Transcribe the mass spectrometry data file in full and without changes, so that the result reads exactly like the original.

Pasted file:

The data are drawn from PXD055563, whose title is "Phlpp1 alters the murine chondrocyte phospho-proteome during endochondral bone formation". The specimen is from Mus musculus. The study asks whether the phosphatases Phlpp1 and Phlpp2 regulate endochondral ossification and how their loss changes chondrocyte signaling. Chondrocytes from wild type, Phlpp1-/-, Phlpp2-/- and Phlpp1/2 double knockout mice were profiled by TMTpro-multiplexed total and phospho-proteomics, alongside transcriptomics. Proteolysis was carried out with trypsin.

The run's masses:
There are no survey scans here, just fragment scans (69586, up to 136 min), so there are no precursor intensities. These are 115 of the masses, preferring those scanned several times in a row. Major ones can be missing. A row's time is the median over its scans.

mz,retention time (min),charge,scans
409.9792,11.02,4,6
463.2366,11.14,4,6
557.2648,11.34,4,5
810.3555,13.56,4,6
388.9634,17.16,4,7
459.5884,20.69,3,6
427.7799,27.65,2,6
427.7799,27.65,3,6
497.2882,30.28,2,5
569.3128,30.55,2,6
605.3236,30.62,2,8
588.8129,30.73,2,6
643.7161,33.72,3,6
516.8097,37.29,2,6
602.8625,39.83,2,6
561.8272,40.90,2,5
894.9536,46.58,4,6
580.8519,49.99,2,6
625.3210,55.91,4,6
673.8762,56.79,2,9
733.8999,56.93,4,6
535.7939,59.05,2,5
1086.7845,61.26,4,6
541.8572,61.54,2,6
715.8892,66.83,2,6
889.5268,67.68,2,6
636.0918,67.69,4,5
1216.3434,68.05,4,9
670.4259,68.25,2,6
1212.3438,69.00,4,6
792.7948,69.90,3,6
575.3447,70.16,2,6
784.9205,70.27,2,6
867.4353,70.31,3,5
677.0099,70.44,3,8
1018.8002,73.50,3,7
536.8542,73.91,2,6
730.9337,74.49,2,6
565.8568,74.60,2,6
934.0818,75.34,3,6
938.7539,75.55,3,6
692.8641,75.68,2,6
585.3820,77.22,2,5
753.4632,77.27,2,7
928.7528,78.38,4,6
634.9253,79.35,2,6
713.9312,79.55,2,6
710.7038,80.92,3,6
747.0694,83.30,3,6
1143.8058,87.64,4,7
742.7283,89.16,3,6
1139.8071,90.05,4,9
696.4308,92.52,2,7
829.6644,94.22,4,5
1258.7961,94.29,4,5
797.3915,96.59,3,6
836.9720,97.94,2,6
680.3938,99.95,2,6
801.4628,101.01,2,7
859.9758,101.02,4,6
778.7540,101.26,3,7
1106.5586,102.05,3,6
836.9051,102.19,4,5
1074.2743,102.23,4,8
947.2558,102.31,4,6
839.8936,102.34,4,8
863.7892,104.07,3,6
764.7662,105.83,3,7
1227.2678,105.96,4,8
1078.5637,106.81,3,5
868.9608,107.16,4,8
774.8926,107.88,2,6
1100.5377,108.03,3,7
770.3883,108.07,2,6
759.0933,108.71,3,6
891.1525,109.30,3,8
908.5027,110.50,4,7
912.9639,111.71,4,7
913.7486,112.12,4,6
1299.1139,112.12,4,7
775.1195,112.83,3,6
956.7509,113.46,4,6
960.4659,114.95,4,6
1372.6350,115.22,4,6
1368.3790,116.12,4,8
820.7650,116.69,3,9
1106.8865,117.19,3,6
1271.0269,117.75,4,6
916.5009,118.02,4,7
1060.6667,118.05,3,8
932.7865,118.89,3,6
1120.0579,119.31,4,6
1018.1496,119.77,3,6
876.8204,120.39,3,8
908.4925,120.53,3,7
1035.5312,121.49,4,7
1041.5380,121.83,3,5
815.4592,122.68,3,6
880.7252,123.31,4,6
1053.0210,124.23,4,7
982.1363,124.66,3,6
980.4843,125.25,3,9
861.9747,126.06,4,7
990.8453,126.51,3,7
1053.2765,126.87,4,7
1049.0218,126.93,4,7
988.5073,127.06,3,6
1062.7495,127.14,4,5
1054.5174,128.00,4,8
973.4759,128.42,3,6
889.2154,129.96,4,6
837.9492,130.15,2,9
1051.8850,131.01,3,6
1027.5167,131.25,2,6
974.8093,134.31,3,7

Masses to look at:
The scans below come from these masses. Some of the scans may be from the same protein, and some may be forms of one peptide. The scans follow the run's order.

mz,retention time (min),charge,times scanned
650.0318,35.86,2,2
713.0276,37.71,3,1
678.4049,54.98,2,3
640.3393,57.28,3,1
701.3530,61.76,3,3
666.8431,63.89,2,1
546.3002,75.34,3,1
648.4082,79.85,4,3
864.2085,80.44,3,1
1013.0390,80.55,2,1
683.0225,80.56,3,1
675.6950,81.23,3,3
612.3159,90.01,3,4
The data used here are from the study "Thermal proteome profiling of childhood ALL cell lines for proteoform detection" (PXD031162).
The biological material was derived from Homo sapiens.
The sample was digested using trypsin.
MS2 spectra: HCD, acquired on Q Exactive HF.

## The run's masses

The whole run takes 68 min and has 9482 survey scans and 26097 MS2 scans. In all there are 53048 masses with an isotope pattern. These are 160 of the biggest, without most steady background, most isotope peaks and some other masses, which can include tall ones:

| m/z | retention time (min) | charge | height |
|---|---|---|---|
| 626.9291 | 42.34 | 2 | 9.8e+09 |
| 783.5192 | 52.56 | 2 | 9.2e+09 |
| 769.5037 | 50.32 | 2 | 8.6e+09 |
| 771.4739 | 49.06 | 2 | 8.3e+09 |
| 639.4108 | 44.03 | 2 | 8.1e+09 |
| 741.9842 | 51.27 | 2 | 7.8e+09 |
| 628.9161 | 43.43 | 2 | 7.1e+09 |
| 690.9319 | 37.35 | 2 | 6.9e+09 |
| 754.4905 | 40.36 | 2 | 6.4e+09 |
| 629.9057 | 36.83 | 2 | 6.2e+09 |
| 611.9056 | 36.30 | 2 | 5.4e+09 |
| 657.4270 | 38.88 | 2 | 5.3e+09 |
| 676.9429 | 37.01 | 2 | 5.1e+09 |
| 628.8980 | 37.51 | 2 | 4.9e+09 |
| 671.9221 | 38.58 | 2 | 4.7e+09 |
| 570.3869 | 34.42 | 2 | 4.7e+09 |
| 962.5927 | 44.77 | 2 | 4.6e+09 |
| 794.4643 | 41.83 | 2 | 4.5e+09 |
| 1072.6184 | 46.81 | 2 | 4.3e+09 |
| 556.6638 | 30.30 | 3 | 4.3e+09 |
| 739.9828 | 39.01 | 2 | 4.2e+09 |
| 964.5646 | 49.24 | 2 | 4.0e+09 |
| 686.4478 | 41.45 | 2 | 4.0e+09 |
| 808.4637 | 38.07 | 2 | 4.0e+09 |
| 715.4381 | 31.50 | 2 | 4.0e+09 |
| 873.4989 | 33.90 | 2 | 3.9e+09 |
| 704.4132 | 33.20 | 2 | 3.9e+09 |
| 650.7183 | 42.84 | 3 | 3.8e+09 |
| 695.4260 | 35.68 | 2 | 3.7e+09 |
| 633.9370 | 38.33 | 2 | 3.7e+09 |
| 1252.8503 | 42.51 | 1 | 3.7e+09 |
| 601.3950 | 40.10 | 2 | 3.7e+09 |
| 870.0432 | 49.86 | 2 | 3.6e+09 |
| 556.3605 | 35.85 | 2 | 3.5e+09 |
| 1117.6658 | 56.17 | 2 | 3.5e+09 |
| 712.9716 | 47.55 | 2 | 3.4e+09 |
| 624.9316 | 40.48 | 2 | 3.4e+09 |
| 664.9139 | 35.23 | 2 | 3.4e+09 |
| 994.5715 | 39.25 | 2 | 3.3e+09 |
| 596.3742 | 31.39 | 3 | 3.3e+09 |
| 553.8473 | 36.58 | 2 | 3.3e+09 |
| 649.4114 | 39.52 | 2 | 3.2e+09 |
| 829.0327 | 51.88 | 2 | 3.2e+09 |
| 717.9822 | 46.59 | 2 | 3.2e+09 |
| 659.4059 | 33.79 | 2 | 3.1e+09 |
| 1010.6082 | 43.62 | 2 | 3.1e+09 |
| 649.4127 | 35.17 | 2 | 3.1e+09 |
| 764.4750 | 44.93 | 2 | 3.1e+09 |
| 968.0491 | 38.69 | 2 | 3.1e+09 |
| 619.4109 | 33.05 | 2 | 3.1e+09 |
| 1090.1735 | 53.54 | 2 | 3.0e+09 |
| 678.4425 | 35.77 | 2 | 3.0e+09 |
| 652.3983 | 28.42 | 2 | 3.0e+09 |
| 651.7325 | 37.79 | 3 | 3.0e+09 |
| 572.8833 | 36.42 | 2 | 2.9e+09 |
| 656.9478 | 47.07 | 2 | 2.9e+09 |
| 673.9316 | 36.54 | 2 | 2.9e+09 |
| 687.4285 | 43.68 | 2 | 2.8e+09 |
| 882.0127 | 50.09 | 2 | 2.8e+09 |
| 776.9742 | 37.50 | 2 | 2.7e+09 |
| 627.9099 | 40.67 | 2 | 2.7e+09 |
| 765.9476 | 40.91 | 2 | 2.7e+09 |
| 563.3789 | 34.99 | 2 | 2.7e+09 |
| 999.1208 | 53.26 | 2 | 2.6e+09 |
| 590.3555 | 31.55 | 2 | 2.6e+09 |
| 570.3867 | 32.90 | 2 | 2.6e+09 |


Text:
The data are drawn from PXD055563, whose title is "Phlpp1 alters the murine chondrocyte phospho-proteome during endochondral bone formation". The specimen is from Mus musculus. The study asks whether the phosphatases Phlpp1 and Phlpp2 regulate endochondral ossification and how their loss changes chondrocyte signaling. Chondrocytes from wild type, Phlpp1-/-, Phlpp2-/- and Phlpp1/2 double knockout mice were profiled by TMTpro-multiplexed total and phospho-proteomics, alongside transcriptomics. Proteolysis was carried out with trypsin.

The run's masses:
There are no survey scans here, just fragment scans (69586, up to 136 min), so there are no precursor intensities. These are 115 of the masses, preferring those scanned several times in a row. Major ones can be missing. A row's time is the median over its scans.

mz,retention time (min),charge,scans
409.9792,11.02,4,6
463.2366,11.14,4,6
557.2648,11.34,4,5
810.3555,13.56,4,6
388.9634,17.16,4,7
459.5884,20.69,3,6
427.7799,27.65,2,6
427.7799,27.65,3,6
497.2882,30.28,2,5
569.3128,30.55,2,6
605.3236,30.62,2,8
588.8129,30.73,2,6
643.7161,33.72,3,6
516.8097,37.29,2,6
602.8625,39.83,2,6
561.8272,40.90,2,5
894.9536,46.58,4,6
580.8519,49.99,2,6
625.3210,55.91,4,6
673.8762,56.79,2,9
733.8999,56.93,4,6
535.7939,59.05,2,5
1086.7845,61.26,4,6
541.8572,61.54,2,6
715.8892,66.83,2,6
889.5268,67.68,2,6
636.0918,67.69,4,5
1216.3434,68.05,4,9
670.4259,68.25,2,6
1212.3438,69.00,4,6
792.7948,69.90,3,6
575.3447,70.16,2,6
784.9205,70.27,2,6
867.4353,70.31,3,5
677.0099,70.44,3,8
1018.8002,73.50,3,7
536.8542,73.91,2,6
730.9337,74.49,2,6
565.8568,74.60,2,6
934.0818,75.34,3,6
938.7539,75.55,3,6
692.8641,75.68,2,6
585.3820,77.22,2,5
753.4632,77.27,2,7
928.7528,78.38,4,6
634.9253,79.35,2,6
713.9312,79.55,2,6
710.7038,80.92,3,6
747.0694,83.30,3,6
1143.8058,87.64,4,7
742.7283,89.16,3,6
1139.8071,90.05,4,9
696.4308,92.52,2,7
829.6644,94.22,4,5
1258.7961,94.29,4,5
797.3915,96.59,3,6
836.9720,97.94,2,6
680.3938,99.95,2,6
801.4628,101.01,2,7
859.9758,101.02,4,6
778.7540,101.26,3,7
1106.5586,102.05,3,6
836.9051,102.19,4,5
1074.2743,102.23,4,8
947.2558,102.31,4,6
839.8936,102.34,4,8
863.7892,104.07,3,6
764.7662,105.83,3,7
1227.2678,105.96,4,8
1078.5637,106.81,3,5
868.9608,107.16,4,8
774.8926,107.88,2,6
1100.5377,108.03,3,7
770.3883,108.07,2,6
759.0933,108.71,3,6
891.1525,109.30,3,8
908.5027,110.50,4,7
912.9639,111.71,4,7
913.7486,112.12,4,6
1299.1139,112.12,4,7
775.1195,112.83,3,6
956.7509,113.46,4,6
960.4659,114.95,4,6
1372.6350,115.22,4,6
1368.3790,116.12,4,8
820.7650,116.69,3,9
1106.8865,117.19,3,6
1271.0269,117.75,4,6
916.5009,118.02,4,7
1060.6667,118.05,3,8
932.7865,118.89,3,6
1120.0579,119.31,4,6
1018.1496,119.77,3,6
876.8204,120.39,3,8
908.4925,120.53,3,7
1035.5312,121.49,4,7
1041.5380,121.83,3,5
815.4592,122.68,3,6
880.7252,123.31,4,6
1053.0210,124.23,4,7
982.1363,124.66,3,6
980.4843,125.25,3,9
861.9747,126.06,4,7
990.8453,126.51,3,7
1053.2765,126.87,4,7
1049.0218,126.93,4,7
988.5073,127.06,3,6
1062.7495,127.14,4,5
1054.5174,128.00,4,8
973.4759,128.42,3,6
889.2154,129.96,4,6
837.9492,130.15,2,9
1051.8850,131.01,3,6
1027.5167,131.25,2,6
974.8093,134.31,3,7

Masses to look at:
The scans below come from these masses. Some of the scans may be from the same protein, and some may be forms of one peptide. The scans follow the run's order.

mz,retention time (min),charge,times scanned
650.0318,35.86,2,2
713.0276,37.71,3,1
678.4049,54.98,2,3
640.3393,57.28,3,1
701.3530,61.76,3,3
666.8431,63.89,2,1
546.3002,75.34,3,1
648.4082,79.85,4,3
864.2085,80.44,3,1
1013.0390,80.55,2,1
683.0225,80.56,3,1
675.6950,81.23,3,3
612.3159,90.01,3,4
The data used here are from the study "Thermal proteome profiling of childhood ALL cell lines for proteoform detection" (PXD031162).
The biological material was derived from Homo sapiens.
The sample was digested using trypsin.
MS2 spectra: HCD, acquired on Q Exactive HF.

## The run's masses

The whole run takes 68 min and has 9482 survey scans and 26097 MS2 scans. In all there are 53048 masses with an isotope pattern. These are 160 of the biggest, without most steady background, most isotope peaks and some other masses, which can include tall ones:

| m/z | retention time (min) | charge | height |
|---|---|---|---|
| 626.9291 | 42.34 | 2 | 9.8e+09 |
| 783.5192 | 52.56 | 2 | 9.2e+09 |
| 769.5037 | 50.32 | 2 | 8.6e+09 |
| 771.4739 | 49.06 | 2 | 8.3e+09 |
| 639.4108 | 44.03 | 2 | 8.1e+09 |
| 741.9842 | 51.27 | 2 | 7.8e+09 |
| 628.9161 | 43.43 | 2 | 7.1e+09 |
| 690.9319 | 37.35 | 2 | 6.9e+09 |
| 754.4905 | 40.36 | 2 | 6.4e+09 |
| 629.9057 | 36.83 | 2 | 6.2e+09 |
| 611.9056 | 36.30 | 2 | 5.4e+09 |
| 657.4270 | 38.88 | 2 | 5.3e+09 |
| 676.9429 | 37.01 | 2 | 5.1e+09 |
| 628.8980 | 37.51 | 2 | 4.9e+09 |
| 671.9221 | 38.58 | 2 | 4.7e+09 |
| 570.3869 | 34.42 | 2 | 4.7e+09 |
| 962.5927 | 44.77 | 2 | 4.6e+09 |
| 794.4643 | 41.83 | 2 | 4.5e+09 |
| 1072.6184 | 46.81 | 2 | 4.3e+09 |
| 556.6638 | 30.30 | 3 | 4.3e+09 |
| 739.9828 | 39.01 | 2 | 4.2e+09 |
| 964.5646 | 49.24 | 2 | 4.0e+09 |
| 686.4478 | 41.45 | 2 | 4.0e+09 |
| 808.4637 | 38.07 | 2 | 4.0e+09 |
| 715.4381 | 31.50 | 2 | 4.0e+09 |
| 873.4989 | 33.90 | 2 | 3.9e+09 |
| 704.4132 | 33.20 | 2 | 3.9e+09 |
| 650.7183 | 42.84 | 3 | 3.8e+09 |
| 695.4260 | 35.68 | 2 | 3.7e+09 |
| 633.9370 | 38.33 | 2 | 3.7e+09 |
| 1252.8503 | 42.51 | 1 | 3.7e+09 |
| 601.3950 | 40.10 | 2 | 3.7e+09 |
| 870.0432 | 49.86 | 2 | 3.6e+09 |
| 556.3605 | 35.85 | 2 | 3.5e+09 |
| 1117.6658 | 56.17 | 2 | 3.5e+09 |
| 712.9716 | 47.55 | 2 | 3.4e+09 |
| 624.9316 | 40.48 | 2 | 3.4e+09 |
| 664.9139 | 35.23 | 2 | 3.4e+09 |
| 994.5715 | 39.25 | 2 | 3.3e+09 |
| 596.3742 | 31.39 | 3 | 3.3e+09 |
| 553.8473 | 36.58 | 2 | 3.3e+09 |
| 649.4114 | 39.52 | 2 | 3.2e+09 |
| 829.0327 | 51.88 | 2 | 3.2e+09 |
| 717.9822 | 46.59 | 2 | 3.2e+09 |
| 659.4059 | 33.79 | 2 | 3.1e+09 |
| 1010.6082 | 43.62 | 2 | 3.1e+09 |
| 649.4127 | 35.17 | 2 | 3.1e+09 |
| 764.4750 | 44.93 | 2 | 3.1e+09 |
| 968.0491 | 38.69 | 2 | 3.1e+09 |
| 619.4109 | 33.05 | 2 | 3.1e+09 |
| 1090.1735 | 53.54 | 2 | 3.0e+09 |
| 678.4425 | 35.77 | 2 | 3.0e+09 |
| 652.3983 | 28.42 | 2 | 3.0e+09 |
| 651.7325 | 37.79 | 3 | 3.0e+09 |
| 572.8833 | 36.42 | 2 | 2.9e+09 |
| 656.9478 | 47.07 | 2 | 2.9e+09 |
| 673.9316 | 36.54 | 2 | 2.9e+09 |
| 687.4285 | 43.68 | 2 | 2.8e+09 |
| 882.0127 | 50.09 | 2 | 2.8e+09 |
| 776.9742 | 37.50 | 2 | 2.7e+09 |
| 627.9099 | 40.67 | 2 | 2.7e+09 |
| 765.9476 | 40.91 | 2 | 2.7e+09 |
| 563.3789 | 34.99 | 2 | 2.7e+09 |
| 999.1208 | 53.26 | 2 | 2.6e+09 |
| 590.3555 | 31.55 | 2 | 2.6e+09 |
| 570.3867 | 32.90 | 2 | 2.6e+09 |